Governments must support social enterprise: policy experts

publication date: Jun 7, 2011
author/source: Terrance S. Carter
Cuts in government grants are inevitable. Innovative social enterprise could replace that revenue. Those conclusions of the Mowat Centre for Policy Innovation at the University of Toronto are highlighted in the Centre's March report, Strengthening the Third Pillar of the Canadian Union.Terry Carter photo

The publication predicts that governments will cut grants to charities and nonprofits as they are forced to "tighten their belts" to rein in fiscal deficits. To help the sector overcome these cuts in funding, the publication suggests that charities and nonprofits should be able to turn to innovation in social enterprise. This would require loosening the current restrictions on charities and nonprofits engaging in for-profit ventures.

Why charities, nonprofits matter

The publication highlights the importance of the charitable and nonprofit sector in Canadian society. There are over 161,000 charities and nonprofits in Canada, which accounts for $106.4 billion, or roughly 7.1% of the Canadian economy.

Ontario has approximately 46,000 charities and nonprofits. Together they account for approximately $50 billion of annual revenue and 1 million jobs. The report highlights the important role of volunteers in these organizations, as well as the fact that charities and nonprofits raise $813 million in funding for research.

The critical role that charities and nonprofits play in providing government-sponsored programs and services cannot be understated. Maintaining a healthy and well funded charitable and nonprofit sector should be an important priority of government, the report states.

Government-imposed red tape

The publication also highlights the problem of overlapping federal and provincial jurisdiction in regulating the sector. While interprovincial trade barriers have come down with regards to for-profit businesses, the same cannot be said for the charity and nonprofit sector.

The publication also suggests that the Canada Revenue Agency may have overstepped its authority under the Income Tax Act. "It is also argued that CRA's role has expanded into aspects of nonprofit sector operations that have nothing to do at all with the Income Tax Act - specifically political activity, advocacy and fundraising."

CRA's regulation of fundraising activity is characterized as "overly rigid and lacking in the nuance and flexibility necessary to accommodate the realities of charities of vastly different sizes and circumstances." On the question of social enterprise, the publication states that there is "...mounting frustration in the sector with the CRA's interpretation of policies governing social enterprise activity undertaken by charities and nonprofits."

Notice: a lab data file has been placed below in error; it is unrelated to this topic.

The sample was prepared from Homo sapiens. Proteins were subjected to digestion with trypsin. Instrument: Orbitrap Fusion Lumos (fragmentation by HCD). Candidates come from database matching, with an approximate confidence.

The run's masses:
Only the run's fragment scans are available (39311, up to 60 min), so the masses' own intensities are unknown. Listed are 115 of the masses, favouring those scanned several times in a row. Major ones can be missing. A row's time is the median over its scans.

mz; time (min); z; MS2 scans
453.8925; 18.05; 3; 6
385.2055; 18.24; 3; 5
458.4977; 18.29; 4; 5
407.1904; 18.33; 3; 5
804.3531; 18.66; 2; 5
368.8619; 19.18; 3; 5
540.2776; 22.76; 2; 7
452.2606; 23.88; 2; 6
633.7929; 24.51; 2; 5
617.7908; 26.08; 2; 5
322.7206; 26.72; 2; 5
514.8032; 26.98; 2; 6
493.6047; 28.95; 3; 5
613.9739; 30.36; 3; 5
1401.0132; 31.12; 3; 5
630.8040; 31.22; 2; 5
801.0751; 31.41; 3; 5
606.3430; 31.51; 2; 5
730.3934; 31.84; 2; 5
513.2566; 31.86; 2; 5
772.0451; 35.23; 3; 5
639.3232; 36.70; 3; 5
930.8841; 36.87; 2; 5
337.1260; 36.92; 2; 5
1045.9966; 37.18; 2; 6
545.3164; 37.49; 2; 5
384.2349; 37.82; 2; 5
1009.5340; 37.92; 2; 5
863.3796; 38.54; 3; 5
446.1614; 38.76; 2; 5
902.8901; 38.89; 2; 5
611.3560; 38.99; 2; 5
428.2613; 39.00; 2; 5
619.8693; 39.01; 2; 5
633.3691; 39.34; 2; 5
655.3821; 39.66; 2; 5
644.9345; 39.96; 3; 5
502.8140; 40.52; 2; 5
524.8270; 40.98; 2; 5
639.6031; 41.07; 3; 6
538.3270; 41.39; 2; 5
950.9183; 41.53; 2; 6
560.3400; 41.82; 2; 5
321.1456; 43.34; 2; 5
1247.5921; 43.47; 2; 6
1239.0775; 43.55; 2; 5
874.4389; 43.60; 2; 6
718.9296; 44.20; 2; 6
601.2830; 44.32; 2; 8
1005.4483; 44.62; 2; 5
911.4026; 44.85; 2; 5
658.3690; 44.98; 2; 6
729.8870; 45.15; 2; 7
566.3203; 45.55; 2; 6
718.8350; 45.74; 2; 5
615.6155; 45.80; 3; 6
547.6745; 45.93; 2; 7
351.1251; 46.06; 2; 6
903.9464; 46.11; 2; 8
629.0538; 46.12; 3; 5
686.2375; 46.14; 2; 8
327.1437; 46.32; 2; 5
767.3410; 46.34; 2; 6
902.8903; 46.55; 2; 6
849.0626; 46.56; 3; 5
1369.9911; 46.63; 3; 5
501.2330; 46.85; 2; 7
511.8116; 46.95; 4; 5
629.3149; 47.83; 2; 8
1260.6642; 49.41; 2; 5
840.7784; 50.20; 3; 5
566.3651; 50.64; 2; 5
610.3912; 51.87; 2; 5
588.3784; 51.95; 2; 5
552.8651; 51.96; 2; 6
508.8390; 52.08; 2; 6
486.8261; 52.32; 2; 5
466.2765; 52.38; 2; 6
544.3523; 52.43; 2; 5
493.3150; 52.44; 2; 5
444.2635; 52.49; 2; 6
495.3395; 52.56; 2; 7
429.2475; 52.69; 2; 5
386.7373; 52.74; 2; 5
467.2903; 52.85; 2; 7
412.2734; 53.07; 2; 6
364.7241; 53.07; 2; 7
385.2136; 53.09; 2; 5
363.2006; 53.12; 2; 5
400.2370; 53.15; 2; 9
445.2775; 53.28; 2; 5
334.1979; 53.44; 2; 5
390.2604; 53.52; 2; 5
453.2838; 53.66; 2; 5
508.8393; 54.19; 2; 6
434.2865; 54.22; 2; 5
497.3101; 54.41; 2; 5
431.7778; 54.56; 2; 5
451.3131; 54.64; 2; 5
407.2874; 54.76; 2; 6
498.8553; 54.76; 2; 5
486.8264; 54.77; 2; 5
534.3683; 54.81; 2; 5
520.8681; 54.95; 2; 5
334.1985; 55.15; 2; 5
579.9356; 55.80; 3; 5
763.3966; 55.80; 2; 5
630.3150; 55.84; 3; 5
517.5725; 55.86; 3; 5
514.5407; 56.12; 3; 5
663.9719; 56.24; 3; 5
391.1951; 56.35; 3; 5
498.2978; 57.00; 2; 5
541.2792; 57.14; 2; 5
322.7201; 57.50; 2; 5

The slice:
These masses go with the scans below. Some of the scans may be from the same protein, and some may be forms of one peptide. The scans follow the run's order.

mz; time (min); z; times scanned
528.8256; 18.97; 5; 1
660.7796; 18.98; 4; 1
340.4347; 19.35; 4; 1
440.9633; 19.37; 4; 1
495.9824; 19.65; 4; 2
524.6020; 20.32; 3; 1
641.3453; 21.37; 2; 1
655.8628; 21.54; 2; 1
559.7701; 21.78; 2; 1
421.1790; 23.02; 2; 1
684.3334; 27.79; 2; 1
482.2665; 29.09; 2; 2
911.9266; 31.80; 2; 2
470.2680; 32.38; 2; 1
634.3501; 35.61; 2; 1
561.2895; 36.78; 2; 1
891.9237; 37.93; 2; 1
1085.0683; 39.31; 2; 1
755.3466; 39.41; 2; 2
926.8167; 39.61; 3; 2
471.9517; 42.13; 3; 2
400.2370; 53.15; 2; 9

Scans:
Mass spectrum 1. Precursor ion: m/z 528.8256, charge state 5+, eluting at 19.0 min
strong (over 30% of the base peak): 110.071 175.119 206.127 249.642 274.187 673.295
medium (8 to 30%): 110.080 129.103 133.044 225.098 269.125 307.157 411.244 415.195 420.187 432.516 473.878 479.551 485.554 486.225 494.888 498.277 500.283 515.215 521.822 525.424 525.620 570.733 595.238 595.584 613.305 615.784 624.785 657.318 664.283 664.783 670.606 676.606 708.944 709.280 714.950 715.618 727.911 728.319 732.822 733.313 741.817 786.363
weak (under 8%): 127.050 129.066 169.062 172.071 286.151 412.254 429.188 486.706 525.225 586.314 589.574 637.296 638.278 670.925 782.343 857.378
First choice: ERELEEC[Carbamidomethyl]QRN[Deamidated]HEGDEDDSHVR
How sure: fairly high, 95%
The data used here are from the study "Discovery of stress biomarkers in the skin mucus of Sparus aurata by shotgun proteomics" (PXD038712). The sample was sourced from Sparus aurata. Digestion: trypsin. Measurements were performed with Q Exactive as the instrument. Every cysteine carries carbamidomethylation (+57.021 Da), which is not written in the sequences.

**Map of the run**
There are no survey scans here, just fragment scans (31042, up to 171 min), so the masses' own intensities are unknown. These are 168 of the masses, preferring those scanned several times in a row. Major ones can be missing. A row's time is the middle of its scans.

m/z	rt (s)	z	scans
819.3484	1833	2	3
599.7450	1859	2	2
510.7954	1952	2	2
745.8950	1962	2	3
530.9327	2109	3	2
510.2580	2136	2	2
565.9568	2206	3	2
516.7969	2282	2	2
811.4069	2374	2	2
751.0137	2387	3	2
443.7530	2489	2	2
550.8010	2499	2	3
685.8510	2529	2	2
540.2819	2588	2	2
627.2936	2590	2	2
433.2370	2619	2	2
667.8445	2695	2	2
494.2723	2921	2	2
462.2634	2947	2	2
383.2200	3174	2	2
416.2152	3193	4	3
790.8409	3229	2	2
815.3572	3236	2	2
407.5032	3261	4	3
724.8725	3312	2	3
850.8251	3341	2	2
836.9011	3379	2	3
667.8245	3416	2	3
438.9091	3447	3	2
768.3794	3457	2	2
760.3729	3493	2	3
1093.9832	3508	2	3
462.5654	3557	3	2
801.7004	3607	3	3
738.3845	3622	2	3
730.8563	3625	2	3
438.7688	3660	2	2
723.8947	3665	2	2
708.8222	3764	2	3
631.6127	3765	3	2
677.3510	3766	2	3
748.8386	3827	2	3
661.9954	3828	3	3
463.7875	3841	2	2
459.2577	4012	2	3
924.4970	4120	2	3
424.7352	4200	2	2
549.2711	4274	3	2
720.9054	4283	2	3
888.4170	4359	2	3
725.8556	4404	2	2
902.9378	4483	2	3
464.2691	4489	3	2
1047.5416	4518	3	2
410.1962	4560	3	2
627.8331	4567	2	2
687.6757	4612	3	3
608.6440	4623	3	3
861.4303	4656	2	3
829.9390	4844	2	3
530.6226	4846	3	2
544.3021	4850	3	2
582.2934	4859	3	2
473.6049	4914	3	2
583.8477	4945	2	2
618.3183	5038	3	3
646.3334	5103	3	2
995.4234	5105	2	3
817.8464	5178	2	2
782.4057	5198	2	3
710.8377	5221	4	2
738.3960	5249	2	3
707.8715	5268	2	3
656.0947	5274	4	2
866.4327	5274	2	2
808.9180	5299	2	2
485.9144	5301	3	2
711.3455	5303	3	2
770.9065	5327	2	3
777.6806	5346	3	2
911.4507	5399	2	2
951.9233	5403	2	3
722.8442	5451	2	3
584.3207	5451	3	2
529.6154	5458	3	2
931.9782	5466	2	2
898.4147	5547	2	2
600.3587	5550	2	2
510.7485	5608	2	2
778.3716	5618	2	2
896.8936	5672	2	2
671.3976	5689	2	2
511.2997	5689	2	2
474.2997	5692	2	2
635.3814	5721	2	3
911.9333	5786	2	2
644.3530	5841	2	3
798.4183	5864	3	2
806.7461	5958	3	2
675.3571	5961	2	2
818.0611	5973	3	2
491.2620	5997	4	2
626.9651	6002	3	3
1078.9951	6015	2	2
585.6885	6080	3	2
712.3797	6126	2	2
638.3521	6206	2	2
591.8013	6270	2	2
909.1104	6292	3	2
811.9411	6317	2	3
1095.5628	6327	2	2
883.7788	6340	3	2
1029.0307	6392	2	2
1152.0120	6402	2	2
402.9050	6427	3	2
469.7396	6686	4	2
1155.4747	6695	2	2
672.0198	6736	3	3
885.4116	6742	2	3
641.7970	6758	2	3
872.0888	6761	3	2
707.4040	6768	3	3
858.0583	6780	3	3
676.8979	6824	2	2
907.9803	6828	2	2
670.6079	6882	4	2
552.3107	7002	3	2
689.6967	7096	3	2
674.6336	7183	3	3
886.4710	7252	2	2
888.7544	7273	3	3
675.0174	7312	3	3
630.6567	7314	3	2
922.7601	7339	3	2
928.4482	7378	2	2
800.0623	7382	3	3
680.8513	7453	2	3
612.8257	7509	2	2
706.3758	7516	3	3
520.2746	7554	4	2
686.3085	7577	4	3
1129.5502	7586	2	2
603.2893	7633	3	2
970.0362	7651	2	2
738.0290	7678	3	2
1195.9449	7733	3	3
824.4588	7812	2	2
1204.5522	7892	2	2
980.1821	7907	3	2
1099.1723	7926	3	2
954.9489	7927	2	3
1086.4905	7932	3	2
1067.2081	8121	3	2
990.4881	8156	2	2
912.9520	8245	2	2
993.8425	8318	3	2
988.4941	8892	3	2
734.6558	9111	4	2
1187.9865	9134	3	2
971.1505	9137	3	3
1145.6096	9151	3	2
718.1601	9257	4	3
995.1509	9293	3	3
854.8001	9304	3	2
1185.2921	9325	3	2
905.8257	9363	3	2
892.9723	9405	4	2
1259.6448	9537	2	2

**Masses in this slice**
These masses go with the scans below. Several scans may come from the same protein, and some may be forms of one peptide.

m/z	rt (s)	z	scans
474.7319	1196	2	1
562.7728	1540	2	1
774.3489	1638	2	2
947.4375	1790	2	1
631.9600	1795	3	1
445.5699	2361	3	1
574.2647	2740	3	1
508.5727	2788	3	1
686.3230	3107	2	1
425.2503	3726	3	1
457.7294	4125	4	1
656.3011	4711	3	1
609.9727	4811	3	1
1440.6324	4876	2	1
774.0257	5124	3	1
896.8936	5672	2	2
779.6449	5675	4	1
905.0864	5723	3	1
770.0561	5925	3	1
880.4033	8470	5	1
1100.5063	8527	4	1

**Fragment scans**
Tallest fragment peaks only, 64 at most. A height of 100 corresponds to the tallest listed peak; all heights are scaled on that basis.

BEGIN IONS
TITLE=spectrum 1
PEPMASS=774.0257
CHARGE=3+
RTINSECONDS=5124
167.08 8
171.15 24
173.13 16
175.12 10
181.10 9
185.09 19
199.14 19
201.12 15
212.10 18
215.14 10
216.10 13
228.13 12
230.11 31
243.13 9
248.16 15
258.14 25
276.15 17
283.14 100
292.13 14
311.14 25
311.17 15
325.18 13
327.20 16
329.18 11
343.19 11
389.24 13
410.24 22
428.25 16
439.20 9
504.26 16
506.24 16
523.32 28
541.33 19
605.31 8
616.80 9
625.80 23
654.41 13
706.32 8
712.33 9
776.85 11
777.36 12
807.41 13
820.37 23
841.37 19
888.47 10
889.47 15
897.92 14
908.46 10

Proposed solutions

The publication makes five recommendations.

1.     Federal and provincial/territorial governments should embrace the sustainability of Canada's nonprofit sector as an explicit policy goal and address problems in the current policy and regulatory frameworks governing the sector that are barriers to this.

2.     Federal and provincial/territorial governments should establish a formal federal-provincial/territorial process to address nonprofit sector issues and challenges, giving particular attention to the pressing issue of sustainability.

3.     The federal government should undertake changes to the Income Tax Act and interpretations of the Act to allow charities and nonprofits more flexibility in how they generate funds, giving attention to the example of the UK and the Province of Ontario, which have liberalized rules to allow enterprising activity as long as all proceeds are directed to fulfillment of the organization's mission.

4.     The federal government should also aim in the longer term to limit CRA's regulatory role to administration of the Income Tax Act, and work with provincial/territorial governments to find an alternative means of addressing policy and regulatory decisions governing other aspects of the sector, such as the definition of charity, registration of charities, advocacy, fundraising and political activities.

5.     Provincial/territorial governments should establish a joint process to modernize and harmonize provincial/territorial rules and regulations affecting the sector on a national basis.

Download the Mowat Report

Terrance S. Carter is the managing partner with Carters Professional Corporation, and Counsel to Fasken Martineau DuMoulin LLP on charitable matters. He is a member of Canada Revenue Agency's Technical Issues Group, past member of CRA's Charities Advisory Committee, Chair of the National Charity and Not-for-Profit Section of the Canadian Bar Association, and has been recognized as a leading expert in Canada by Lexpert and Best Lawyers in Canada.

Mr. Carter is also editor of, and and a consulting editor of Charities Legislation and Commentary 2009 Ed. Email for more information.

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